USF St. Petersburg campus Faculty Publications


Seasonal sex ratios and the evolution of temperature-dependent sex determination in oviparous lizards

SelectedWorks Author Profiles:

J. Sean Doody

Document Type


Publication Date





Although the adaptive significance of temperature-dependent sex determination (TSD) remains a puzzle, recent models implicate a seasonal bias in offspring sex production that translates into sex-specific fitness benefits later in life. Sex-specific emergence has been linked to fitness gains in some fish, birds and reptiles, but field data supporting the occurrence of a seasonal pattern of sex ratios in oviparous lizards are lacking. We tested the hypothesis that patterns of nest site selection and seasonal temperature changes combine to inhibit the materialization of sex-biased hatching times in a population of water dragons (Intellagama lesueurii). As predicted, a seasonal increase in air and nest temperatures resulted in a sex bias by nesting date; male-producing clutches were laid 17.8 days sooner than female-producing clutches, on average. However, the seasonal ramping of nest temperatures also caused shorter relative incubation periods in the later, all-female clutches. As a consequence of this developmental 'catch-up', the mean hatching date for male-producing nests preceded the mean hatching date for female-producing nests by only 7.2 days. We suggest that a contracted distribution of hatching dates compared to the distribution of oviposition dates represents a general pattern for oviparous reptiles in seasonal climates, which in TSD species may largely offset the temporal disparity in nesting dates between the sexes. Although data are needed for other TSD species, such minor age differences between male and female hatchlings may not translate into fitness differences later in life, an assumption of some models for the evolution and maintenance of TSD.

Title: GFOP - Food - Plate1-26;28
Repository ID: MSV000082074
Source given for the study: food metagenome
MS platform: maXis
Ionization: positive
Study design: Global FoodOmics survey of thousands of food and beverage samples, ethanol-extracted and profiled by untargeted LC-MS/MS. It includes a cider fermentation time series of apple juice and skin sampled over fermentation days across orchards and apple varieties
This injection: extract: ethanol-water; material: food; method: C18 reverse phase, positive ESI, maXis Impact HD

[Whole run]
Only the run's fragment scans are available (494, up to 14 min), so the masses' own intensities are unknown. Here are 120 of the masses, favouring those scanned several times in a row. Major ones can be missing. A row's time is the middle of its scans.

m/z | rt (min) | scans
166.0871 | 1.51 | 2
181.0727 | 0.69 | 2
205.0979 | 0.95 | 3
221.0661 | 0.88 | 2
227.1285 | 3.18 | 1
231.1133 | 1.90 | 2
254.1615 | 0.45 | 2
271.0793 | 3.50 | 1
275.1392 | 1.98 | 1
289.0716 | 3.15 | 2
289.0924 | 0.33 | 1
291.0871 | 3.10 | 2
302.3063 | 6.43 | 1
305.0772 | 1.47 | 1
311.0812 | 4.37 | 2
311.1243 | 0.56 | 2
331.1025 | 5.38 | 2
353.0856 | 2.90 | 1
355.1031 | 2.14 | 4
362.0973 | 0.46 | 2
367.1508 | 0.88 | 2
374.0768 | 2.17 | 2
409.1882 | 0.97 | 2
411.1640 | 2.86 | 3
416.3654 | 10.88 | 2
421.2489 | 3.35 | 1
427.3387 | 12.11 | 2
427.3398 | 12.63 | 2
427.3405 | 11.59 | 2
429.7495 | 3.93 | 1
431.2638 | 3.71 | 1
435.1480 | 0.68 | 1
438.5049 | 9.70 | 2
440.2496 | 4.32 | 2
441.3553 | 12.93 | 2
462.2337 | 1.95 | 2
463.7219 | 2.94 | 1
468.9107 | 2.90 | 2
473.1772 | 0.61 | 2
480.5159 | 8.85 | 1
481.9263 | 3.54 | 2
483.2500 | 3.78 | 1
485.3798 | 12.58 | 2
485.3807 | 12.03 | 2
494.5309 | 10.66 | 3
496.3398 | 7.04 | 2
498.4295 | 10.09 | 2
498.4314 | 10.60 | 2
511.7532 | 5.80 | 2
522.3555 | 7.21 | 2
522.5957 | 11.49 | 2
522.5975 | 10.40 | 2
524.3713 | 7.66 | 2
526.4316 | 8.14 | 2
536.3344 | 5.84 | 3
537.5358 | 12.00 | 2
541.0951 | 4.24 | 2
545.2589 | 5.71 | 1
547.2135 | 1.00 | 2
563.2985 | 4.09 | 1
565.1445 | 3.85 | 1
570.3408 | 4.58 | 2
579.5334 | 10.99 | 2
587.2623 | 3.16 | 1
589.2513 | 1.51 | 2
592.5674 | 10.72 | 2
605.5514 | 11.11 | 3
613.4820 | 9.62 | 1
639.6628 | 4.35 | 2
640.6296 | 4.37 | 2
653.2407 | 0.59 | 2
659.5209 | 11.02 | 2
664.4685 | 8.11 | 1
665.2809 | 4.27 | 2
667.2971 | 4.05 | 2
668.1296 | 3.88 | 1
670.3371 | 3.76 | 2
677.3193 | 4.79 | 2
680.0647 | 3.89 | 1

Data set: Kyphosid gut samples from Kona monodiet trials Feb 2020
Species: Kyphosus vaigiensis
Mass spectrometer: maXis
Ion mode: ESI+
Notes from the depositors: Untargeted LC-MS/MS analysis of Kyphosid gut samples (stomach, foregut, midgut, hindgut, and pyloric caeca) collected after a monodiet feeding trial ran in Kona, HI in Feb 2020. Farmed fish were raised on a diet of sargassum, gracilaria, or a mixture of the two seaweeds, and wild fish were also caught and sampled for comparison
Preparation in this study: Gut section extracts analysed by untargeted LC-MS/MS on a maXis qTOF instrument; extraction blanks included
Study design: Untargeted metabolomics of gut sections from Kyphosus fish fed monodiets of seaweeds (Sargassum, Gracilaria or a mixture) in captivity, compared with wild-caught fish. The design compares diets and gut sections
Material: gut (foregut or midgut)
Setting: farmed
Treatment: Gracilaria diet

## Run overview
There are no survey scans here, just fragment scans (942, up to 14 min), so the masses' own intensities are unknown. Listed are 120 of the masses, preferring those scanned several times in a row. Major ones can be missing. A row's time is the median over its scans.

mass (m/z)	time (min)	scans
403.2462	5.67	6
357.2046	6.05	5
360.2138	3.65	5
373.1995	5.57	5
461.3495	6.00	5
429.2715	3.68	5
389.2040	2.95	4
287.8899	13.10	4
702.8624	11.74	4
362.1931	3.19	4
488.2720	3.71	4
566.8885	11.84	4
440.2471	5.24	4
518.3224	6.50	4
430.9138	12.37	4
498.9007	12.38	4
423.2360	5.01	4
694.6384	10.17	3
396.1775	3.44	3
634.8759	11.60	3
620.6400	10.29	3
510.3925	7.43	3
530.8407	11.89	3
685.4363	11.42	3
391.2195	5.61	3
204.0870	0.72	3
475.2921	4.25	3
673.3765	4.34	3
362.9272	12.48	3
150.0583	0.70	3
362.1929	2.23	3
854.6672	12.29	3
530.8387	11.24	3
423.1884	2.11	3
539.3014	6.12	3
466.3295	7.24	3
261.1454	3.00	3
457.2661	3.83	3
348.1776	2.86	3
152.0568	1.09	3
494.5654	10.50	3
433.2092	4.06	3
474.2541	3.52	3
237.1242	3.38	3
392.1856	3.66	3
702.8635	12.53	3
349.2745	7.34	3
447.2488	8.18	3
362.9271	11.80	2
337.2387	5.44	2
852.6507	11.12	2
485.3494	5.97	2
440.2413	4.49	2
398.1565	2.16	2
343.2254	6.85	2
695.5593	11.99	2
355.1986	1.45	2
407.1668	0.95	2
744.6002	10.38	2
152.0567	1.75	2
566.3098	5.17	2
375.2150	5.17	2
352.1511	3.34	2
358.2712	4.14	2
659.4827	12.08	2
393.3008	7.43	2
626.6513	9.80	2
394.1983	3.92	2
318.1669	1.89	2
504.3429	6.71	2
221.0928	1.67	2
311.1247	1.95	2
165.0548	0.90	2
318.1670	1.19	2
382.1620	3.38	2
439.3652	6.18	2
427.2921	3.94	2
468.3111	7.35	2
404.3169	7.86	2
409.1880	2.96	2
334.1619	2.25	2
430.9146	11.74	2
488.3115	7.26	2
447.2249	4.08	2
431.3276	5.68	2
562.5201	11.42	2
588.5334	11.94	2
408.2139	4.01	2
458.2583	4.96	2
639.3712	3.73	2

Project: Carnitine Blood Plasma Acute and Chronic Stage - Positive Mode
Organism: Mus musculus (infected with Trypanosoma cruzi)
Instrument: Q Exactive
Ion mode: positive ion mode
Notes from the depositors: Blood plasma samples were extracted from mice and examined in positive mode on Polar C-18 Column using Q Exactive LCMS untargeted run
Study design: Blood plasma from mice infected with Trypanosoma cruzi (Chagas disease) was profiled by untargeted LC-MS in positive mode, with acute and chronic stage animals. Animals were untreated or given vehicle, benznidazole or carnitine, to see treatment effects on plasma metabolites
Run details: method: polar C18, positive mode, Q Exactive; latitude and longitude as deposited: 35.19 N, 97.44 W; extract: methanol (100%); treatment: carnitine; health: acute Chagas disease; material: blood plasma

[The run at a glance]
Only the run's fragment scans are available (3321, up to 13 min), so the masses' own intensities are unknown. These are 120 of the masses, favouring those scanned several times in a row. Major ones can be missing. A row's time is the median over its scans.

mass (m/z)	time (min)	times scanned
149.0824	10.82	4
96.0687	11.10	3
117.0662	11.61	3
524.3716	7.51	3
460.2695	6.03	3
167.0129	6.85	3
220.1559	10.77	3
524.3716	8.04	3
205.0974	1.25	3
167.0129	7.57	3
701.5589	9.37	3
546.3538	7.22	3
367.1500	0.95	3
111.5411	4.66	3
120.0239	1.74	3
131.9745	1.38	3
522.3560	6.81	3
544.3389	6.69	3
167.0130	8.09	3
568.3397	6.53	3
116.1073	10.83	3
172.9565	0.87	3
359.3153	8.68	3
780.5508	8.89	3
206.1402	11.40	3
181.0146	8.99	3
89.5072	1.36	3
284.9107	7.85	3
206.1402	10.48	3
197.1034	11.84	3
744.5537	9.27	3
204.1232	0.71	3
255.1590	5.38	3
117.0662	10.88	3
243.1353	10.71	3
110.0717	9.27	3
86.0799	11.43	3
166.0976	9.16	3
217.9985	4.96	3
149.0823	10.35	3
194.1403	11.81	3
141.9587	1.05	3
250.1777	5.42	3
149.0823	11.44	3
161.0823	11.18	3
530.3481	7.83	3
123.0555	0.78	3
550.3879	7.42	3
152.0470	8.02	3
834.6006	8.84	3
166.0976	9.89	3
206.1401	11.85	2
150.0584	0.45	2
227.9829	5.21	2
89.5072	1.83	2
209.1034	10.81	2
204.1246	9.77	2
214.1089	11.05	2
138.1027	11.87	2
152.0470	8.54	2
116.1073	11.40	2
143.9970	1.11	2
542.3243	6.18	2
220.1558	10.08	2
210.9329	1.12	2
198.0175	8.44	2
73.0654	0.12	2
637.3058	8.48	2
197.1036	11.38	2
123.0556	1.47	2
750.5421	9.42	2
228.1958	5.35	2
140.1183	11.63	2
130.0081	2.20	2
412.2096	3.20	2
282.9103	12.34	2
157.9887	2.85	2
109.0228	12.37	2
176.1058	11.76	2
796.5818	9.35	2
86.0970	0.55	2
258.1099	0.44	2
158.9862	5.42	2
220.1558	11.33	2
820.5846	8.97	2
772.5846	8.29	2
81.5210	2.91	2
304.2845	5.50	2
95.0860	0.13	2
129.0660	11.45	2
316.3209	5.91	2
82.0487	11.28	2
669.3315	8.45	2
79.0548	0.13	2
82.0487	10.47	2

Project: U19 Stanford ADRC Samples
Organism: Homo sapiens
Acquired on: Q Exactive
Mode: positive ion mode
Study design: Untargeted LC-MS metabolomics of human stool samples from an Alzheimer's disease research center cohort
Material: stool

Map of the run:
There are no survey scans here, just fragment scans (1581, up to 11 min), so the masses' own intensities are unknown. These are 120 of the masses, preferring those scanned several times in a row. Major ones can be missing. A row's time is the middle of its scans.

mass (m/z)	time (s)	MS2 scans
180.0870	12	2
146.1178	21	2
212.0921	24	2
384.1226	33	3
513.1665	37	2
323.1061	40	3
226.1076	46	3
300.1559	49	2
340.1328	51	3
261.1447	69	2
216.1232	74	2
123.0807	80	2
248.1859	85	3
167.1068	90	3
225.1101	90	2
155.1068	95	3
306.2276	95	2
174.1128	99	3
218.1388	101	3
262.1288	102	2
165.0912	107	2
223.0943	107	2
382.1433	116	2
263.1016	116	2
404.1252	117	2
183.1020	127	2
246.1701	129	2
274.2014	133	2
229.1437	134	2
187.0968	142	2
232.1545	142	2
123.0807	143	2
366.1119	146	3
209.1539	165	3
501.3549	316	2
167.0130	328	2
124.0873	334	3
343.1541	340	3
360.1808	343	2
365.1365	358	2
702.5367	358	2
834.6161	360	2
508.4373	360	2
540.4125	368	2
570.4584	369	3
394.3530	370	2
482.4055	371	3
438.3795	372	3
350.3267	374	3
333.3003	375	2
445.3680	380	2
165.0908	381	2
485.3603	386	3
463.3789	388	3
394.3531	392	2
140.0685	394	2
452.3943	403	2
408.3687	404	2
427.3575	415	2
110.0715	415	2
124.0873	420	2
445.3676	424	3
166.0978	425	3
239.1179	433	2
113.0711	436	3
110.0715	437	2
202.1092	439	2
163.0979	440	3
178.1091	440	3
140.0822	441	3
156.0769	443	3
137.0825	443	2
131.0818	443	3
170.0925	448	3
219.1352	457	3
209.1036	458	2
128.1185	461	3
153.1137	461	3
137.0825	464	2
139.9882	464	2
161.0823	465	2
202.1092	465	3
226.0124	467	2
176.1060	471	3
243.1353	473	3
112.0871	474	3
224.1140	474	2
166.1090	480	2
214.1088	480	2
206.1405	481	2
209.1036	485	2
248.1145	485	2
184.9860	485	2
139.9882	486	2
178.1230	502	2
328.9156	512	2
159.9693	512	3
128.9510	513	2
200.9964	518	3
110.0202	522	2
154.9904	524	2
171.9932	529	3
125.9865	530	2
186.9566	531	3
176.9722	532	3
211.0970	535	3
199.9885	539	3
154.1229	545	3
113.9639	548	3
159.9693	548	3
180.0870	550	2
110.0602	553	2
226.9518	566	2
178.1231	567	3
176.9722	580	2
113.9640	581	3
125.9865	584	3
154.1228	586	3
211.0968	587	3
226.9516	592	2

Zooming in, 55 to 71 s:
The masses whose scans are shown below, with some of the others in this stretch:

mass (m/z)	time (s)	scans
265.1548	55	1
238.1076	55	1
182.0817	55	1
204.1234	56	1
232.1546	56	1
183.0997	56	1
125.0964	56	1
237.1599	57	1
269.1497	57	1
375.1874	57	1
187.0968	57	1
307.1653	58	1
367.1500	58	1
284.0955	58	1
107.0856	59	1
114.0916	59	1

Citation only. Full-text article is available through licensed access provided by the publisher. Members of the USF System may access the full-text of the article through the authenticated link provided.




Springer International Publishing

Creative Commons License

Creative Commons License
This work is licensed under a Creative Commons Attribution-Noncommercial-No Derivative Works 4.0 License.